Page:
[Last month,] the U.S. Supreme Court received friend-of-the-court briefs arguing in support of marriage equality for same-sex couples in two historic cases challenging California’s Proposition 8 and the federal “Defense of Marriage Act” or DOMA. As the Episcopal Bishop of the Diocese of California I signed on to briefs for religious organizations and leaders opposing both Proposition 8 and DOMA. At my invitation more than two dozen Episcopal bishops across the country did so as well. I’d like to tell you why.
First, the Episcopal Church has always seen itself as existing in our culture, not outside or above or in opposition to our culture. For over a century, Episcopalians look to the model of Christ transforming culture, rather than, say, Christ against culture. Even the idea of Christ transforming culture has evolved, so today many Episcopalians look for the divine at work far beyond the reaches of our church buildings, and beyond those who identify as Episcopalians or even as Christians.
On marriage equality, our church has traveled on pilgrimage with our culture.
Sometimes we have led in advocacy for marriage equality, and sometimes we have learned from the culture and from leaders outside the church. We have developed rites for blessing and marriage for all, and we have extended the support of the church to LGBT people in the form of premarital counseling and the integration of same-sex couples into loving communities of faith. The historic social prominence of The Episcopal Church lays some extra responsibility on us to use our influence for good. Thus we have advocated with courts and lawmakers at every level of government to promote marriage equality.
What about the charge that we have thrown away tradition? Over and over I’ve heard people jokingly (mostly) call our church, “Catholic light,” and claim (this, almost always derogatorily) that The Episcopal Church has no clear moral standards. It is easy for such a church, the argument goes, to irresponsibly accept culturally-led innovations like marriage equality.
The second thing about Episcopalians and marriage equality, then, that is important to say at this moment is that we are a church that believes Christ continues to be with the world, moving with us, helping us find meaning in moments of joy and also loss and pain.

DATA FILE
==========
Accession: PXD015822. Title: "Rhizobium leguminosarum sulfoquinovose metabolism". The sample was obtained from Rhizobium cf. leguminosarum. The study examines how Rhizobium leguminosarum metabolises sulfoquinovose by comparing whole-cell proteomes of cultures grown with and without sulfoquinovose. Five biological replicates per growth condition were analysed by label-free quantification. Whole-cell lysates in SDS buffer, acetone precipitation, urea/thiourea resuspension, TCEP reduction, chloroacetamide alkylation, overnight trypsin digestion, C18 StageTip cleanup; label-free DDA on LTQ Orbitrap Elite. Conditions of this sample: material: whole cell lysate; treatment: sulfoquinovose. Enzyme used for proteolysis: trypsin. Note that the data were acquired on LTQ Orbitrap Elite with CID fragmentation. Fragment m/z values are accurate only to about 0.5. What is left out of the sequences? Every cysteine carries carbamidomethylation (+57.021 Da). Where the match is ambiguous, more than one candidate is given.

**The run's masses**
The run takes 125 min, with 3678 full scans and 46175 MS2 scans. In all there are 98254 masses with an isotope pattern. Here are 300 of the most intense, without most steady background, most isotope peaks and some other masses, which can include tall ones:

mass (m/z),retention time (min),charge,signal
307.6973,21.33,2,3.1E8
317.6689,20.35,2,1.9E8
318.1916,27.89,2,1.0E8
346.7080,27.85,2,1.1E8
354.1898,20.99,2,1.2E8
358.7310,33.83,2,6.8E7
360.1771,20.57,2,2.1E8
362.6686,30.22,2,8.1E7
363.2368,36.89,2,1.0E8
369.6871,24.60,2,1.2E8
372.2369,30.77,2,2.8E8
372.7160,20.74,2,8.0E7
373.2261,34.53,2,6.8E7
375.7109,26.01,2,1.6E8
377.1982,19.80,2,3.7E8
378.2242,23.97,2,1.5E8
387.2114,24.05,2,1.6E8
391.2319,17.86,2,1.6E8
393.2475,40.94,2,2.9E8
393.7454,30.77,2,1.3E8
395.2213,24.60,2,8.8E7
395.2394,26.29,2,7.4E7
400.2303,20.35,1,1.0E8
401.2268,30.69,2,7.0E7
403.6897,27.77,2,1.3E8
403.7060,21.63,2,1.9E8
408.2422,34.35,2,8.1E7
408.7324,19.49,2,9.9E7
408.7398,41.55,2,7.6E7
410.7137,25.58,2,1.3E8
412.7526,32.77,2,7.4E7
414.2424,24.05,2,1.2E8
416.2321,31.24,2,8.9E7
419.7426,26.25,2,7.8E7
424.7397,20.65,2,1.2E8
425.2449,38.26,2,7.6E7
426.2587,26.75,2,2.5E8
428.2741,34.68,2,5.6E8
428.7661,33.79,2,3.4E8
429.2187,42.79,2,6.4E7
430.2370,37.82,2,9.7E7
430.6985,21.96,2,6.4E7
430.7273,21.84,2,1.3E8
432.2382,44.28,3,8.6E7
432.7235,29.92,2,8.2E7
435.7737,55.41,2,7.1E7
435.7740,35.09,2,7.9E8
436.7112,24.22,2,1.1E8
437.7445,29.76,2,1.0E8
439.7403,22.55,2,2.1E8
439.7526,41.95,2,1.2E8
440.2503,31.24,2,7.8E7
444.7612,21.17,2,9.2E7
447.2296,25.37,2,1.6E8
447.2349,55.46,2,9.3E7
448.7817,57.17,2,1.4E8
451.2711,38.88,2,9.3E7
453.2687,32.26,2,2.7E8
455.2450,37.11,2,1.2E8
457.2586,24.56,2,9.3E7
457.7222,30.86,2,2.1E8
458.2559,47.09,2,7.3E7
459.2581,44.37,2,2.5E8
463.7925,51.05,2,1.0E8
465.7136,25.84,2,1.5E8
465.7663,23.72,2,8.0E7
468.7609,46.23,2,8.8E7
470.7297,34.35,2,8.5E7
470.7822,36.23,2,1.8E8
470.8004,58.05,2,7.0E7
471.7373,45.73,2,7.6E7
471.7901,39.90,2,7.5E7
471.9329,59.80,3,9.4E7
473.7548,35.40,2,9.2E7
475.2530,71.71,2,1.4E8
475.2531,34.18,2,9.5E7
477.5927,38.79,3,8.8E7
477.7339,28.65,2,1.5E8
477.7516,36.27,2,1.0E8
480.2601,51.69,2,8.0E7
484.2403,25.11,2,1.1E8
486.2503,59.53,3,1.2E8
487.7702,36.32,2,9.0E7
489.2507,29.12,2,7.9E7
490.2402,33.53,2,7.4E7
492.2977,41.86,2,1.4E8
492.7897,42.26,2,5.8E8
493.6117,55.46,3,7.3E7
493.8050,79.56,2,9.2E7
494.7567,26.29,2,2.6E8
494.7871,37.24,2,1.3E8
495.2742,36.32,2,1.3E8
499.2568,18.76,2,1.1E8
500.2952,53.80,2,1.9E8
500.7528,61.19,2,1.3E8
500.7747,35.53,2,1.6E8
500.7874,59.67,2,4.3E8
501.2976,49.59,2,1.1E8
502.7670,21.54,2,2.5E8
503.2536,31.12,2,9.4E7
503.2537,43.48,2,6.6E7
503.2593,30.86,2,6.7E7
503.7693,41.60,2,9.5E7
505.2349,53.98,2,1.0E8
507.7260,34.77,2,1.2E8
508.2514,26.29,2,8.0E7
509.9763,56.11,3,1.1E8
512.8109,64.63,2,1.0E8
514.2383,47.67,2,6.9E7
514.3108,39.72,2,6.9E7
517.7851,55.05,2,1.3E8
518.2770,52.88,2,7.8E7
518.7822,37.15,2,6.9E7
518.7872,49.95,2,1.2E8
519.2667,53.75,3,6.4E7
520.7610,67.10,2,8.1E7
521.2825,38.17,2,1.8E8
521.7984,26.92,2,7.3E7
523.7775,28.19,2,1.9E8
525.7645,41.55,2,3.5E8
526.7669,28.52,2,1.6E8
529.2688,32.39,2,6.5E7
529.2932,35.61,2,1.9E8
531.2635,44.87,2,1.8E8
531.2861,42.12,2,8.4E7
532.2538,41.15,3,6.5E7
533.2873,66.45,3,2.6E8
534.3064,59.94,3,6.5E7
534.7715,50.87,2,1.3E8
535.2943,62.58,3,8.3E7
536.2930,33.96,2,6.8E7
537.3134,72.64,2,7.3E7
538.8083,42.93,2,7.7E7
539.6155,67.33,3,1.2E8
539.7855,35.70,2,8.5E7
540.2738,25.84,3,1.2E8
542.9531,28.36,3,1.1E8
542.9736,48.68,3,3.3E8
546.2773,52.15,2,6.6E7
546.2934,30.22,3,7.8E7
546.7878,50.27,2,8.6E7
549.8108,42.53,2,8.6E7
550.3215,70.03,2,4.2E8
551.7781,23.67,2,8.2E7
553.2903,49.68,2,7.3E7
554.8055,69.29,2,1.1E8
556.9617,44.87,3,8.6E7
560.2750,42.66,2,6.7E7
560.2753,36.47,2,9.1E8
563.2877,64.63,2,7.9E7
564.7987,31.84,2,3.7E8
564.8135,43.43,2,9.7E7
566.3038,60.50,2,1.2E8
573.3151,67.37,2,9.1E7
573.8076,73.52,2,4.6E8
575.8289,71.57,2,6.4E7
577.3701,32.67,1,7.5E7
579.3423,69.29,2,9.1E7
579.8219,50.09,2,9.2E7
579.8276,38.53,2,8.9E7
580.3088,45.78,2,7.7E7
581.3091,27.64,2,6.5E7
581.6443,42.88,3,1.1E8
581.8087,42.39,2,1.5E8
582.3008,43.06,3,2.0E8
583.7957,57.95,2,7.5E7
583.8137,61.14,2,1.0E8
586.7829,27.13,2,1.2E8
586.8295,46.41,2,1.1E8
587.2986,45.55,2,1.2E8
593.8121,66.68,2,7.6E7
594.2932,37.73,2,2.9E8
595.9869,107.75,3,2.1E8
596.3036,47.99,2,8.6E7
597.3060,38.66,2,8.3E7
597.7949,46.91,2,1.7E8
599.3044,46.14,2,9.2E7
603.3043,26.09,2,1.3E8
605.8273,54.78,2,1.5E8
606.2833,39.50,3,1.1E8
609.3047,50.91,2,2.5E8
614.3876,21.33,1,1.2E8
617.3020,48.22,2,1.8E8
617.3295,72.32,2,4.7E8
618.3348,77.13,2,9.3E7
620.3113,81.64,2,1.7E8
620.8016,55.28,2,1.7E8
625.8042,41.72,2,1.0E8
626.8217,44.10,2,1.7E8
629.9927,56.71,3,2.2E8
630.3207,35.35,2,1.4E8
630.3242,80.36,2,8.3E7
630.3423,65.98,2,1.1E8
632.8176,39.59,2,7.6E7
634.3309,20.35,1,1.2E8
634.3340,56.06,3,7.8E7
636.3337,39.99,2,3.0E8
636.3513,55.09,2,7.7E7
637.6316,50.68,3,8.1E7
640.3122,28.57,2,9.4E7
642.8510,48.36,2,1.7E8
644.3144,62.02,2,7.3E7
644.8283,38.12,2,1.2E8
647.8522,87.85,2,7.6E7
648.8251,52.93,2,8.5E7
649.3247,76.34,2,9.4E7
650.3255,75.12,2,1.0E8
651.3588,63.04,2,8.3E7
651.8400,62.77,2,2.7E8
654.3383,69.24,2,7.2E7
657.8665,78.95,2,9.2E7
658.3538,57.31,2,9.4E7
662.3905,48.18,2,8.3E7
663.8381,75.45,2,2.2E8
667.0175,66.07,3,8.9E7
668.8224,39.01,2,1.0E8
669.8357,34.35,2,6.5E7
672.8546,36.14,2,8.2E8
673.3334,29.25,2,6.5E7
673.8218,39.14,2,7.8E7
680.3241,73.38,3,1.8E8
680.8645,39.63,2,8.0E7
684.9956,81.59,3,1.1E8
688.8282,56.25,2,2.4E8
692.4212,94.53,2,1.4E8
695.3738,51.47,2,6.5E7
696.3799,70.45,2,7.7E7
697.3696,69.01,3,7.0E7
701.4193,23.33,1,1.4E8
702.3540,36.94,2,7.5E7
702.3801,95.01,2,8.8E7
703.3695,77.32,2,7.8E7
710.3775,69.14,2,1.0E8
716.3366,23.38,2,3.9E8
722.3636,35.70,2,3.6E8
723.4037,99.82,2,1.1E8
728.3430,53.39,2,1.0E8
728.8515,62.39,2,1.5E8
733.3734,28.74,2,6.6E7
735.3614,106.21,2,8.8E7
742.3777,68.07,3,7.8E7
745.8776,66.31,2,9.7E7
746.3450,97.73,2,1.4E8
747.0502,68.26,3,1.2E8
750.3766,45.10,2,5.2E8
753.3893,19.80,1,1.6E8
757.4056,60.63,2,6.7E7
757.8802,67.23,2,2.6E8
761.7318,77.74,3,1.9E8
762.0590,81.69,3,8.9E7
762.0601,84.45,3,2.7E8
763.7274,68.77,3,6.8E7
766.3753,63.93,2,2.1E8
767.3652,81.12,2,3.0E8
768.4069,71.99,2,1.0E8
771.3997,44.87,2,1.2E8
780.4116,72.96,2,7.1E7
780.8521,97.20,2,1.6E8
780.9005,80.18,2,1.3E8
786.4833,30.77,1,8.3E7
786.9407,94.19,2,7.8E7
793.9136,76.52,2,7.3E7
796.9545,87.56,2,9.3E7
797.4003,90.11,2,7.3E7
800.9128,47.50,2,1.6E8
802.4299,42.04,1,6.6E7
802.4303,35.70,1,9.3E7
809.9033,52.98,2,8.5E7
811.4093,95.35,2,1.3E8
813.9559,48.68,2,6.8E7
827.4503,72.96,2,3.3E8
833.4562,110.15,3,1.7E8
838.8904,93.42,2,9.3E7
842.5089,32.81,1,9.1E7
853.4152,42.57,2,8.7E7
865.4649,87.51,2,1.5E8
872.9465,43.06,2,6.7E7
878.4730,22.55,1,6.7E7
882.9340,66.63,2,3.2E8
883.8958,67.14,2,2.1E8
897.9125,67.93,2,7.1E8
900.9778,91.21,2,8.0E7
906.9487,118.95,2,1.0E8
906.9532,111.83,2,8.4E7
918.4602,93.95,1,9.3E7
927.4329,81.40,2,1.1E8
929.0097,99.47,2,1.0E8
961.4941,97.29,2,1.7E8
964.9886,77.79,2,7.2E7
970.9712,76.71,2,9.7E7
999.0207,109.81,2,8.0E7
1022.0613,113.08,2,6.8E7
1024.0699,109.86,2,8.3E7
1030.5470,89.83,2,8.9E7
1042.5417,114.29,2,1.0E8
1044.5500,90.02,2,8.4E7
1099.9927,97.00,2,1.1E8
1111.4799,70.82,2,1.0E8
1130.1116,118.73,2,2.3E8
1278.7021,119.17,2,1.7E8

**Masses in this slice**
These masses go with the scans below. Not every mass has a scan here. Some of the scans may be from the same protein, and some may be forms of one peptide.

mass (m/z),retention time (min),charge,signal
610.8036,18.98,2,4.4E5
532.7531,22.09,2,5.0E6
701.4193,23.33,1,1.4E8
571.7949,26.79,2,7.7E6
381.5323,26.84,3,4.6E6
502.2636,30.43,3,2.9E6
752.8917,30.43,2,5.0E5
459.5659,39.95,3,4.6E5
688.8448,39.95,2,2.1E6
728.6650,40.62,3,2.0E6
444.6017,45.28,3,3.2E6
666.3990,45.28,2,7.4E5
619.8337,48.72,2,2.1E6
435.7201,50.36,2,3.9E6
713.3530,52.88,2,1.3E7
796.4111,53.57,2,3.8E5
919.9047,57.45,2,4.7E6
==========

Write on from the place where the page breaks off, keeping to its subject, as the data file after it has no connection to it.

The Christ whom we recognize is the one who speaks in John’s Gospel, saying, “There are many things I would teach you but you cannot bear them now … the Sprit will lead you into all truth.” For Episcopalians, tradition is a moving force that is not only dynamic but that changes quality over time, and we might liken the change to be one of more light being cast into the world.
We overturned nearly two millennia of set tradition when we began ordaining women 34 years ago. We repudiated the traditional tolerance of slavery and racial prejudice in the mid-20th century. We traded our cultural privilege and hegemony as a largely Anglo denomination for the wealthy and have deliberately become more and more consciously a church for all.
In all these things we have prayed and thought and been in earnest conversation in and out of the church, and believed that in the end we have discerned better the mind of Christ than we had in the past.
It can definitely be unsettling to find that some structures and beliefs are not fixed and unchanging. Add to that the fact that the Episcopal Church has no doctrine of infallibility, of anybody, and one can understand those who prefer more predictability. For me, I hope to stay open to divine surprise.